Are employers that have federal construction contracts required to have a written Affirmative Action Plan?

Author: Linda Segall, Segall Enterprises

No. Because of the fluid nature of the construction workforce, the obligations of employers having federal construction contracts of $10,000 or more are less paper-intensive and do not require a written Affirmative Action Plan. However, the requirements for affirmative action remain imposing. Employers are required to review processes and documents, analyze test results, keep track of applicants, post required notices and otherwise comply with equal employment opportunity laws.

According to the provisions of 41 C.F.R. 60-4, however, the Director of the OFCCP determines affirmative action goals for minorities and women by geographic area for federal construction contractors. These goals are expressed as a percentage of the hours worked by the contractor's aggregate workforce in each trade on all construction work performed in the geographic area, regardless of whether the work is federal, federally assisted or non-federal.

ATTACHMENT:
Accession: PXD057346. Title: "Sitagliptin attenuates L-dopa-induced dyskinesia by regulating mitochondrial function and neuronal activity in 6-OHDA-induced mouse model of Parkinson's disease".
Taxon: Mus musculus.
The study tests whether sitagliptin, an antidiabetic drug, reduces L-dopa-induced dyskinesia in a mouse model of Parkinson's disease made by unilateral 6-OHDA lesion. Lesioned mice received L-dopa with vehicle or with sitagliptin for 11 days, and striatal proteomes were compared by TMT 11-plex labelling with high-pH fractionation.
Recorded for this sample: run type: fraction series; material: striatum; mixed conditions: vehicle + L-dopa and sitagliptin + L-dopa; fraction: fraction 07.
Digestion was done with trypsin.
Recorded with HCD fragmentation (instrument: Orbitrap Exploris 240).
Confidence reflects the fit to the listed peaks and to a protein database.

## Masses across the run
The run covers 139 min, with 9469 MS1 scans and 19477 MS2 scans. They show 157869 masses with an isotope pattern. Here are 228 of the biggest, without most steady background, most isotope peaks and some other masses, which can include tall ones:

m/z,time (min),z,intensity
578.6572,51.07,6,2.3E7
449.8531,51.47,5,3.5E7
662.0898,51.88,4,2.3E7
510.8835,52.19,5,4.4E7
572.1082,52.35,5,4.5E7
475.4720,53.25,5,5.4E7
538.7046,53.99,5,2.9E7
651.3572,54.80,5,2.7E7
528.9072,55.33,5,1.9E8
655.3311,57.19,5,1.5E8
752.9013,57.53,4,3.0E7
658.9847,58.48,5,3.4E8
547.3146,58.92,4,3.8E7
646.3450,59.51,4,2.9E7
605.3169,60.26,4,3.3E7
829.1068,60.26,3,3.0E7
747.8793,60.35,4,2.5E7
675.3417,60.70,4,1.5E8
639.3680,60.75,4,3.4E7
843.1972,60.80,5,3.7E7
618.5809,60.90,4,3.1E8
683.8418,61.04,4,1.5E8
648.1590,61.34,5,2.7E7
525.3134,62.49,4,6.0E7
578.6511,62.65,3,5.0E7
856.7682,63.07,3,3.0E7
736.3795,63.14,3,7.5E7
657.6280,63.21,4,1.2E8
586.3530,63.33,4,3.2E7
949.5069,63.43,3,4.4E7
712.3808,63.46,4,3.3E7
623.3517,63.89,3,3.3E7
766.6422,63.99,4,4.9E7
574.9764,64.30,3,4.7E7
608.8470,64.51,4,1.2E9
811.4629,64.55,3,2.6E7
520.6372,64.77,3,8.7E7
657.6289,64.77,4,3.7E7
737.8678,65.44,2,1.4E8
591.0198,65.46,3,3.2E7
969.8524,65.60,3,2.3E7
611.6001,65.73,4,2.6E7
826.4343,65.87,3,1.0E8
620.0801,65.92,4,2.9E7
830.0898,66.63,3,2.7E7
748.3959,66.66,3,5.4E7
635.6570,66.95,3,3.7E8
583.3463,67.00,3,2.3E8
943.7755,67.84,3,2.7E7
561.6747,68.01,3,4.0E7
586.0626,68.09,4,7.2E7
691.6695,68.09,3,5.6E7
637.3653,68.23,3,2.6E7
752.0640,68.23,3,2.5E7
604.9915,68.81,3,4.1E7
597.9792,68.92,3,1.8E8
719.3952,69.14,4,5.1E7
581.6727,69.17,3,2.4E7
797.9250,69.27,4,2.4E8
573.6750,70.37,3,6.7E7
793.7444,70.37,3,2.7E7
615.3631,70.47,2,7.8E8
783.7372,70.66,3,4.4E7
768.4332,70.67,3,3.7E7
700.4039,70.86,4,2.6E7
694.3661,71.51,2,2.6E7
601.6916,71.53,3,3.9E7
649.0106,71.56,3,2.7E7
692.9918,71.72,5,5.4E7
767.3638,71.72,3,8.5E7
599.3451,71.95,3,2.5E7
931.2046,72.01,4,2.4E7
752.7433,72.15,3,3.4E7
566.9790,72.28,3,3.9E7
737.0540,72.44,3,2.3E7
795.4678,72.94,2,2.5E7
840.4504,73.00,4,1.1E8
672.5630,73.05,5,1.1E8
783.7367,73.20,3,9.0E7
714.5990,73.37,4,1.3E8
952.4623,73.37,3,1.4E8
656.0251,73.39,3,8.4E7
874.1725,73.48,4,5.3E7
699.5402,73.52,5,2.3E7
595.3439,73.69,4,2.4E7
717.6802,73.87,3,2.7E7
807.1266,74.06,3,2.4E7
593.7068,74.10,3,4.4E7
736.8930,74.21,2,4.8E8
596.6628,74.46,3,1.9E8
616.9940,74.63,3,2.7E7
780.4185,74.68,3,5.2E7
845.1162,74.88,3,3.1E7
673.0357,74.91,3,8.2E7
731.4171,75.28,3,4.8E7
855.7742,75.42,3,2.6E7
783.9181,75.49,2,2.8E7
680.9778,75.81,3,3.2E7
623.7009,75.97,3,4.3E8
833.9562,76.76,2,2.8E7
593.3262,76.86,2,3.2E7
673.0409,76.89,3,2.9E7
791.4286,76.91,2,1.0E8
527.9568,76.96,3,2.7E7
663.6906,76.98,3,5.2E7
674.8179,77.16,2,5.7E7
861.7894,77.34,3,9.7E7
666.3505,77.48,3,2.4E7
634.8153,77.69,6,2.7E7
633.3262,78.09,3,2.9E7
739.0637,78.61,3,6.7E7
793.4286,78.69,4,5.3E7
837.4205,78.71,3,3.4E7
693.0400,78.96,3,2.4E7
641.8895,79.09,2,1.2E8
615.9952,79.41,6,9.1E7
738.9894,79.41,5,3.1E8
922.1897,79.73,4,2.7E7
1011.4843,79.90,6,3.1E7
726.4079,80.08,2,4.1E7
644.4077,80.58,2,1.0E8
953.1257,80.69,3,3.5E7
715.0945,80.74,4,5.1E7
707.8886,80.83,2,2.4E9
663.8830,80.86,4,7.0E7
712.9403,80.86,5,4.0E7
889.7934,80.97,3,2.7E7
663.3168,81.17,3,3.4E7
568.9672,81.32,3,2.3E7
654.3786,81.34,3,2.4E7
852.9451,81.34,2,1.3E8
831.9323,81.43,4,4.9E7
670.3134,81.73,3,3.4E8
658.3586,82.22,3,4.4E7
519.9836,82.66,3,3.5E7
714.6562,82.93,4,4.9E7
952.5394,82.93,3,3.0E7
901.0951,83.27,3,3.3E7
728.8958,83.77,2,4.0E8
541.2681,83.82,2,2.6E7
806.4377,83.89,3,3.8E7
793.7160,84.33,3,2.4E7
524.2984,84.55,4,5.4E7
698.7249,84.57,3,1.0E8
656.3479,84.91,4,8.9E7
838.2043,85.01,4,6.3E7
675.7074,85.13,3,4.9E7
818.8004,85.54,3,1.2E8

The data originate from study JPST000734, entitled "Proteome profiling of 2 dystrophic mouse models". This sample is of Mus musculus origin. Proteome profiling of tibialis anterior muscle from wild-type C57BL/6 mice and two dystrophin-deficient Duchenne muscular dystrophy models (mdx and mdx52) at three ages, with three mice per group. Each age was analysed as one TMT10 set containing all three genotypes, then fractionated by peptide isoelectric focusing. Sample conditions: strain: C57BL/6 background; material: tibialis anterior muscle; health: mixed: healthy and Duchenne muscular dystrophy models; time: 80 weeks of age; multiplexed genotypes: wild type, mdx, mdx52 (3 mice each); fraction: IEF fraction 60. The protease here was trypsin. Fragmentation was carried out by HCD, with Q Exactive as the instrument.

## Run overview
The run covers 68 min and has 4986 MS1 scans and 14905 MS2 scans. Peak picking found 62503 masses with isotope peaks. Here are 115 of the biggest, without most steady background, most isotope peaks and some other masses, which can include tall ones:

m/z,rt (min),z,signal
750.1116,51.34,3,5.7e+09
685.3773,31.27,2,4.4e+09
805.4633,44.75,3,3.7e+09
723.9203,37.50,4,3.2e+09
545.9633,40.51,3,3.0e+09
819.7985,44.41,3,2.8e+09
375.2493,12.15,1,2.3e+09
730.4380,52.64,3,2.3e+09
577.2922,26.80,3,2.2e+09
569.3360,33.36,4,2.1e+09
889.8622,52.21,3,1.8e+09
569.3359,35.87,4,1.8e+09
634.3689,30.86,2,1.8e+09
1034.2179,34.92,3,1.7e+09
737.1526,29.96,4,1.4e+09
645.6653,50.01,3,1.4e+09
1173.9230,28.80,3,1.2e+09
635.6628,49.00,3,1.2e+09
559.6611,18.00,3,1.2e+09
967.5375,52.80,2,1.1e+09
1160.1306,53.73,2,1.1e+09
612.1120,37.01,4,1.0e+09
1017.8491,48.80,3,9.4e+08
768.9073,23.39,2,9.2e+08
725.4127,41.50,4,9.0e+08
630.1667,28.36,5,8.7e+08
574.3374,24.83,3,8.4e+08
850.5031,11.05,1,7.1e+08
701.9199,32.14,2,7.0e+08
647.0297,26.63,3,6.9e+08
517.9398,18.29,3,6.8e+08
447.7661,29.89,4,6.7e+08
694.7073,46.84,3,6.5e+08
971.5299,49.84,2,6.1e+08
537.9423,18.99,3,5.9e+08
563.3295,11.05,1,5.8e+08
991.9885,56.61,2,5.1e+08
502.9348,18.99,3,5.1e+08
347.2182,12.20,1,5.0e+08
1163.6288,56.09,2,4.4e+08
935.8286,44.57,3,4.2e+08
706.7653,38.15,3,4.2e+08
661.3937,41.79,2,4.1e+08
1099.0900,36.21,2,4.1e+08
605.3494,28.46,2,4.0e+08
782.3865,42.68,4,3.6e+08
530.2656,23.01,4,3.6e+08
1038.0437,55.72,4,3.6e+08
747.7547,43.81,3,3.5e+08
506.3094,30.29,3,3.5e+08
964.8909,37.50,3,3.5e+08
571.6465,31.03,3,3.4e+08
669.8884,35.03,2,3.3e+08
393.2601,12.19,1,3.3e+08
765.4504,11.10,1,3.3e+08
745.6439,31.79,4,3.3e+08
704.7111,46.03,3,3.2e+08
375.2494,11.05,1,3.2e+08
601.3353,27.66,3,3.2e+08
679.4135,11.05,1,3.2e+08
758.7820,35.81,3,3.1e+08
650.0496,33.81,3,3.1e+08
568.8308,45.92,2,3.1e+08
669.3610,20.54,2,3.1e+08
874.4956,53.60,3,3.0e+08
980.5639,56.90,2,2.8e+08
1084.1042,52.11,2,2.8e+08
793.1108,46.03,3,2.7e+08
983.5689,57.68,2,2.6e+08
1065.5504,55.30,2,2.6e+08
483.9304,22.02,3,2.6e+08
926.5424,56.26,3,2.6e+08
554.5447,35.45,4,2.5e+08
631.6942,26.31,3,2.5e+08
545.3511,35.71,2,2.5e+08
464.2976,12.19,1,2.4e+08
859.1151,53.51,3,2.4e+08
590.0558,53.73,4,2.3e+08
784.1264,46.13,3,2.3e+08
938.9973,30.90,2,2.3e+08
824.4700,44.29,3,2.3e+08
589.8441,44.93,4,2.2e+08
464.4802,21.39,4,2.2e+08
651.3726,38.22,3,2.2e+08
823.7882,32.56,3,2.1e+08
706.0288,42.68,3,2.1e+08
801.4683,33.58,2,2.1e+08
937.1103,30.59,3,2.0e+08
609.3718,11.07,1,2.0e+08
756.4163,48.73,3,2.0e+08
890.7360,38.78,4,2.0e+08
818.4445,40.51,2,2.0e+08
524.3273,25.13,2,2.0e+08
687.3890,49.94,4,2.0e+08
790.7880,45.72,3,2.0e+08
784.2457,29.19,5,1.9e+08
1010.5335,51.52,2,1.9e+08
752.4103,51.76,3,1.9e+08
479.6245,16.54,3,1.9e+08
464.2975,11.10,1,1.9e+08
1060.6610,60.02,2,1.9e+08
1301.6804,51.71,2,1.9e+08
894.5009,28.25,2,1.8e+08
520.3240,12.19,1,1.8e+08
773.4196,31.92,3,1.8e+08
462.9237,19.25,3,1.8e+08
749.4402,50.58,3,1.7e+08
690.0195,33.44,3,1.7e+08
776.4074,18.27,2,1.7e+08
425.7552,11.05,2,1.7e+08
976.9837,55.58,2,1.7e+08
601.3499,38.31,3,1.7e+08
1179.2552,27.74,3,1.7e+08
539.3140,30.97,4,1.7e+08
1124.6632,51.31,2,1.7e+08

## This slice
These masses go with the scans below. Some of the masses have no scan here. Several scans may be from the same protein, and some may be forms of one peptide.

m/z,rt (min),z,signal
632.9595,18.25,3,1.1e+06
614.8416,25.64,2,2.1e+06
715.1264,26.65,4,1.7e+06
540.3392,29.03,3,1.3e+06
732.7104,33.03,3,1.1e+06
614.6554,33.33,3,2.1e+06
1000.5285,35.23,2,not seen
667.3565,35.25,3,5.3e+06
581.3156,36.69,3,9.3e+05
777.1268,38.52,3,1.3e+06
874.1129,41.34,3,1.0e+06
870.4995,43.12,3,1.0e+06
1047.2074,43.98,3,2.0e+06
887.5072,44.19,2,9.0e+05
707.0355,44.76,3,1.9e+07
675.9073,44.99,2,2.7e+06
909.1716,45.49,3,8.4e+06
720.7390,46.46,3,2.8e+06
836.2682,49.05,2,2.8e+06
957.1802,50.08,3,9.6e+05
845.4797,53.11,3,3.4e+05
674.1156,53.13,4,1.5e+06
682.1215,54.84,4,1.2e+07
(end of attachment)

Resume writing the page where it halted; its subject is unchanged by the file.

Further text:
Goals for minority hiring are formulated in terms of work hours performed in a specific Standard Metropolitan Statistical Area (SMSA) or Economic Area (EA). The current goal for the utilization of women is 6.9 percent of work hours and applies to all of a contractor's construction sites regardless of where the federal or federally-assisted contract is being performed.

To monitor goal achievement, contractors are required to record the total hours worked by all construction employees and the number of hours worked by minority and female employees by construction trade on construction projects in a specific geographic area.

Federal construction employers also must demonstrate good faith efforts to meet their affirmative action goals for the employment of minorities and women in the construction industry.